Background: The five-year survival rate for African American women with breast cancer is notably lower than the rate for white women; thus, appropriate cancer education and screening efforts are needed to increase mammography and breast self-examination practices by African American women.
Methods: The Witness Project is a theory-based intervention designed to provide culturally sensitive messages, from African American breast cancer survivors, in churches and community organizations. These messages emphasize the importance of early detection to improve survival.
Results: Intervention research in eastern Arkansas with 204 African American women demonstrated a significant increase in the practice of breast self-examination (p < 0.001) and mammography (p < 0.001) after participation in the Witness Project. There was no significant difference between the pre- and postintervention scores for scaled items for the health-belief model and locus of control.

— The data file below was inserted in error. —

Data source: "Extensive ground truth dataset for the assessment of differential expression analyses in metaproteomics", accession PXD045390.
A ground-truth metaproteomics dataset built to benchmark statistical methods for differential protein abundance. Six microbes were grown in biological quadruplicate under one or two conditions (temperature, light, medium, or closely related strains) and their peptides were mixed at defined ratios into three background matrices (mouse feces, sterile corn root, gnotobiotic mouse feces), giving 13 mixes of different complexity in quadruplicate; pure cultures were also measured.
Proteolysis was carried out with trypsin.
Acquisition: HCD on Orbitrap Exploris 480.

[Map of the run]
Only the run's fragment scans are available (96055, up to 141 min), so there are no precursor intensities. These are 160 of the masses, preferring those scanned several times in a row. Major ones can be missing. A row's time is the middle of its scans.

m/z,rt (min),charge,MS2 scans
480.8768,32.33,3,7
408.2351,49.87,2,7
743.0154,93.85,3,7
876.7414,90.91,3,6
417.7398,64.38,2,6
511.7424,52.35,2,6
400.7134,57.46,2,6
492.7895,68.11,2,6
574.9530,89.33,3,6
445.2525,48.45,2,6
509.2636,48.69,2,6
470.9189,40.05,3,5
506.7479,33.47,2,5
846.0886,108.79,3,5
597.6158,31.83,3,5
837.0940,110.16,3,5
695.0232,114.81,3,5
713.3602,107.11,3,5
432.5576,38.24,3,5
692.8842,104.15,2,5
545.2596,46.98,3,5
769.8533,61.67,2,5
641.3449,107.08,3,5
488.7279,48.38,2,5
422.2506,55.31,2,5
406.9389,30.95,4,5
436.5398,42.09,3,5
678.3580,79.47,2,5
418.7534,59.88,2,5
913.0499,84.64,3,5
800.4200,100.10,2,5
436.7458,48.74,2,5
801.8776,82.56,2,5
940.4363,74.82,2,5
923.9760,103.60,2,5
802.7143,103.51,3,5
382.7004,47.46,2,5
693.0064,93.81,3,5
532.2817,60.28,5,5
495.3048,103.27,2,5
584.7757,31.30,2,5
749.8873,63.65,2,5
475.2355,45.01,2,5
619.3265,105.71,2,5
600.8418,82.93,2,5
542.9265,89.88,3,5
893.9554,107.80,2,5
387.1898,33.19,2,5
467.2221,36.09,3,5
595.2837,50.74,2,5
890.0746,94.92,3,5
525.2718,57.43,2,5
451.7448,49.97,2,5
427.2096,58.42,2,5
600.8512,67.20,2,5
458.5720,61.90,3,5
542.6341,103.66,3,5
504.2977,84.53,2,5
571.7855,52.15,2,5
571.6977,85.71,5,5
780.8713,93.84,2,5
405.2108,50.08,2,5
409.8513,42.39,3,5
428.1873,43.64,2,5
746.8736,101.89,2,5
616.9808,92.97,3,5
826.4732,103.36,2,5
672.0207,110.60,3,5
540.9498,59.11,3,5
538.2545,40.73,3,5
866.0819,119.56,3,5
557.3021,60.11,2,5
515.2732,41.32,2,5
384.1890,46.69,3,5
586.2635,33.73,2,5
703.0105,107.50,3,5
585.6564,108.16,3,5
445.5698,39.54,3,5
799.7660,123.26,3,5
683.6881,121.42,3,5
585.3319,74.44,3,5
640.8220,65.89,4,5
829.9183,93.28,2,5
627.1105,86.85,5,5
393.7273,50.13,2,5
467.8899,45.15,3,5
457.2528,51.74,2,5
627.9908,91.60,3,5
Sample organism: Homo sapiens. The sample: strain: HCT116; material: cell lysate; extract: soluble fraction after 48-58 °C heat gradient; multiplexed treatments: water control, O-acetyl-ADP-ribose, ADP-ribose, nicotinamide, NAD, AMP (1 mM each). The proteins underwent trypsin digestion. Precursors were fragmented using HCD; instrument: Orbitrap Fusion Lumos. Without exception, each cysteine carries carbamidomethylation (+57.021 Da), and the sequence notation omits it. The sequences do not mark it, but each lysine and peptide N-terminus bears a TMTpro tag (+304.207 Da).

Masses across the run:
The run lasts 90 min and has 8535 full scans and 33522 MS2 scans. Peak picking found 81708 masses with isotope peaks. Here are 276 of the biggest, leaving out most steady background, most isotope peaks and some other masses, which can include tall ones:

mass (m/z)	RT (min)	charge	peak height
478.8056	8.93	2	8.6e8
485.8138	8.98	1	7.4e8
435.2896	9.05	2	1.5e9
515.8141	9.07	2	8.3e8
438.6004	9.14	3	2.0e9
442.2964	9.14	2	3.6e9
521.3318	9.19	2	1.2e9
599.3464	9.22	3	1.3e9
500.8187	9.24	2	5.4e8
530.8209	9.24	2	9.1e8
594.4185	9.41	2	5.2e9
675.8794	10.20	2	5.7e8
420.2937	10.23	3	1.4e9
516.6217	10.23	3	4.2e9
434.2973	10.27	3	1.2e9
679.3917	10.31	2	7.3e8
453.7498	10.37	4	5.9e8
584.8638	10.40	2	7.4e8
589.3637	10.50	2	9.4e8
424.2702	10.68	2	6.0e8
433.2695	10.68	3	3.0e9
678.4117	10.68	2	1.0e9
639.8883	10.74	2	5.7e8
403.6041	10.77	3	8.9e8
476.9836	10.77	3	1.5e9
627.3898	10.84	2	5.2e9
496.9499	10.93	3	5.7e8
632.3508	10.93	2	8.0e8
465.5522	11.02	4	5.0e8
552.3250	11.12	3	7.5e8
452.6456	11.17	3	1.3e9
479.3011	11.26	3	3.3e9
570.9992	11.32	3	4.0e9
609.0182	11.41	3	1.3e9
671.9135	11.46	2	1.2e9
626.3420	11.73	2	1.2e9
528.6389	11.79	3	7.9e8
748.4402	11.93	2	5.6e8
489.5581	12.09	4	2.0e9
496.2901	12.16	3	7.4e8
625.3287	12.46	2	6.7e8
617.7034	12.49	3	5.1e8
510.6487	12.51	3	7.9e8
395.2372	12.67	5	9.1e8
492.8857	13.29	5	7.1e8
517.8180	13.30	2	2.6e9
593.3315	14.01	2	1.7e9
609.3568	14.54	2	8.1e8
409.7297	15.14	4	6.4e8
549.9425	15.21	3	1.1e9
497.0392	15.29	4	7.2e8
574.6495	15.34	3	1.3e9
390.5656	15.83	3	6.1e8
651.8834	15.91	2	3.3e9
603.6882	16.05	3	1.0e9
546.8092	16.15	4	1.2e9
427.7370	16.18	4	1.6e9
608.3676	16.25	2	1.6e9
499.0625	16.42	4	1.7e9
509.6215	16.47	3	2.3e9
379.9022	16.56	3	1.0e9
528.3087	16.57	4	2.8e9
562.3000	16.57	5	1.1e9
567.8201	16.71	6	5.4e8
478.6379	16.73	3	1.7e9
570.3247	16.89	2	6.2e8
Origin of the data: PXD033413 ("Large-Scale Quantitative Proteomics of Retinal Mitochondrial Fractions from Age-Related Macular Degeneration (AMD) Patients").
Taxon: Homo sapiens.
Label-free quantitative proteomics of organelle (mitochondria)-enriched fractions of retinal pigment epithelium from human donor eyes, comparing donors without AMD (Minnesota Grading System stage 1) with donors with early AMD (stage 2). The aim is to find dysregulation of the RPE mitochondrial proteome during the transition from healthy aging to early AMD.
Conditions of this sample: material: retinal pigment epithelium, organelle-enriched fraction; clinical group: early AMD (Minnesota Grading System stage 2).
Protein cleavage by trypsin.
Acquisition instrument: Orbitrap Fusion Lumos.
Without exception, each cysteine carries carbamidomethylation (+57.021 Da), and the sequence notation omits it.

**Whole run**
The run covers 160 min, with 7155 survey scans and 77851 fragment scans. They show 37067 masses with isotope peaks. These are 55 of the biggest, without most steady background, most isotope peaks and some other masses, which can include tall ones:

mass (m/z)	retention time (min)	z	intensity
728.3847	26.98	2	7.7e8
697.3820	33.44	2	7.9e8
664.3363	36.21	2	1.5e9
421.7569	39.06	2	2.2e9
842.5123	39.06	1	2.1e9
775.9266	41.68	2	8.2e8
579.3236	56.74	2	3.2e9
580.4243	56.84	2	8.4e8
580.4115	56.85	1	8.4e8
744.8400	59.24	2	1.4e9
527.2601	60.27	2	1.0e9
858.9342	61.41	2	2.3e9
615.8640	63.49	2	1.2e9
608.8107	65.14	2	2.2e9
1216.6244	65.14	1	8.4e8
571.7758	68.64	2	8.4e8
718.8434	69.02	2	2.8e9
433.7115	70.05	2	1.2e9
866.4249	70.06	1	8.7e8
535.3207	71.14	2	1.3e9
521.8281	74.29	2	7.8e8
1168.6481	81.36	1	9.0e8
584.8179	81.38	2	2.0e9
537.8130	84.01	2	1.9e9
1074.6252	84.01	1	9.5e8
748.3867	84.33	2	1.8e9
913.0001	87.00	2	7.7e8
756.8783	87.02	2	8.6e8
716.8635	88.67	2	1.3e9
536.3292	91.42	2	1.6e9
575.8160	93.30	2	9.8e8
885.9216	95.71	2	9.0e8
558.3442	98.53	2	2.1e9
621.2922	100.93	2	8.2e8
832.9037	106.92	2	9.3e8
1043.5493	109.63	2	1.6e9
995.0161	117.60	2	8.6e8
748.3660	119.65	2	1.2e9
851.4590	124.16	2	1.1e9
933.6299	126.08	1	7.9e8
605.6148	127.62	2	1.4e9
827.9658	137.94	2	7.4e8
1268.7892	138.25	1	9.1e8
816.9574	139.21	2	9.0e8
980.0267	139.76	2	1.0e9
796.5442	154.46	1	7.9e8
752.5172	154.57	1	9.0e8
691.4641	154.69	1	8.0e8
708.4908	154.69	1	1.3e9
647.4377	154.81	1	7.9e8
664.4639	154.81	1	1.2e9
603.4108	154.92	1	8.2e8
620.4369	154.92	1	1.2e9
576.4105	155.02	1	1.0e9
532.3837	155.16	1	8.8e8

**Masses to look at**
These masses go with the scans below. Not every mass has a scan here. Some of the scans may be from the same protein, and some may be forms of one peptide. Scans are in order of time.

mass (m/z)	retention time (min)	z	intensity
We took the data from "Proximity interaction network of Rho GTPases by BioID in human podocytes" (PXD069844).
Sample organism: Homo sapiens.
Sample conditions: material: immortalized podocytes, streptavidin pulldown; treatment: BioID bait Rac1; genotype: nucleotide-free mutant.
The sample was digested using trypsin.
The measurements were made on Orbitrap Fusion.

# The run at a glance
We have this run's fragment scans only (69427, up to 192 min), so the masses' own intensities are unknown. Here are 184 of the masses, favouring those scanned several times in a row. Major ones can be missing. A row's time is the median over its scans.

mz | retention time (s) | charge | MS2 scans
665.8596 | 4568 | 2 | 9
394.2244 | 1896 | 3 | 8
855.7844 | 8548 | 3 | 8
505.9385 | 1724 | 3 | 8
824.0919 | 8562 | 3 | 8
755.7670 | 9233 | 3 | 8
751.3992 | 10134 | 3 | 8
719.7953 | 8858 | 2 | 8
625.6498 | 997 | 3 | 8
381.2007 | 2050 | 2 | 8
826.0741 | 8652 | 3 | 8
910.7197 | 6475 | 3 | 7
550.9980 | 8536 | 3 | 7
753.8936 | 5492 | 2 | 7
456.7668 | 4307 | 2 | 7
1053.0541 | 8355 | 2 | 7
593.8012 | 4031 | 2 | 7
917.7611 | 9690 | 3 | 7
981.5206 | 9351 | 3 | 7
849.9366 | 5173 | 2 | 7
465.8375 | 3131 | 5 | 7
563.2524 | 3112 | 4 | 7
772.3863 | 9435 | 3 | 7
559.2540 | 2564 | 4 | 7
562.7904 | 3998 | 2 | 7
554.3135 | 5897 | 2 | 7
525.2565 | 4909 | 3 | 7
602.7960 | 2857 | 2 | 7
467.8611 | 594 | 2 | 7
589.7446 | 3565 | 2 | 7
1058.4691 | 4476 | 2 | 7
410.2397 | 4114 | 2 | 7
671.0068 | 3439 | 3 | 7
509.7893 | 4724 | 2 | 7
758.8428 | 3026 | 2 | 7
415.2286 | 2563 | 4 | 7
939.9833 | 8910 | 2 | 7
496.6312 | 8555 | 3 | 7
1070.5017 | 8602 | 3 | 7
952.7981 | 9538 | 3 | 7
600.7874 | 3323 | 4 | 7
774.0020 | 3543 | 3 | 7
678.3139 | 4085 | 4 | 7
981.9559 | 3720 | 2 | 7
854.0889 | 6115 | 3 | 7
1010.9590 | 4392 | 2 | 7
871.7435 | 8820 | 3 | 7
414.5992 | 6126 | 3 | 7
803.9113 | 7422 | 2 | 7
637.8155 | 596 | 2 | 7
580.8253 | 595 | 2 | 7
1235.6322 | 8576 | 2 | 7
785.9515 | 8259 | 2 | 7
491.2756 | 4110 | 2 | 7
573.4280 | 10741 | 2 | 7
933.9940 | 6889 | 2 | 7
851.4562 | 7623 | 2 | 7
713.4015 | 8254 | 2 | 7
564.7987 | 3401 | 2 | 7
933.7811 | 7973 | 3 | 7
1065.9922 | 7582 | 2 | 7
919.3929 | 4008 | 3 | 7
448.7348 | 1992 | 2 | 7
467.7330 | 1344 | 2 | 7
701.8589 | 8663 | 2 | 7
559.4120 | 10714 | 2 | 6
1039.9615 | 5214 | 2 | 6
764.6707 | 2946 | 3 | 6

Conclusions: Results demonstrate that culturally appropriate cancer education programs are able to change behavior by meeting the beliefs of participants rather than attempting to change their beliefs.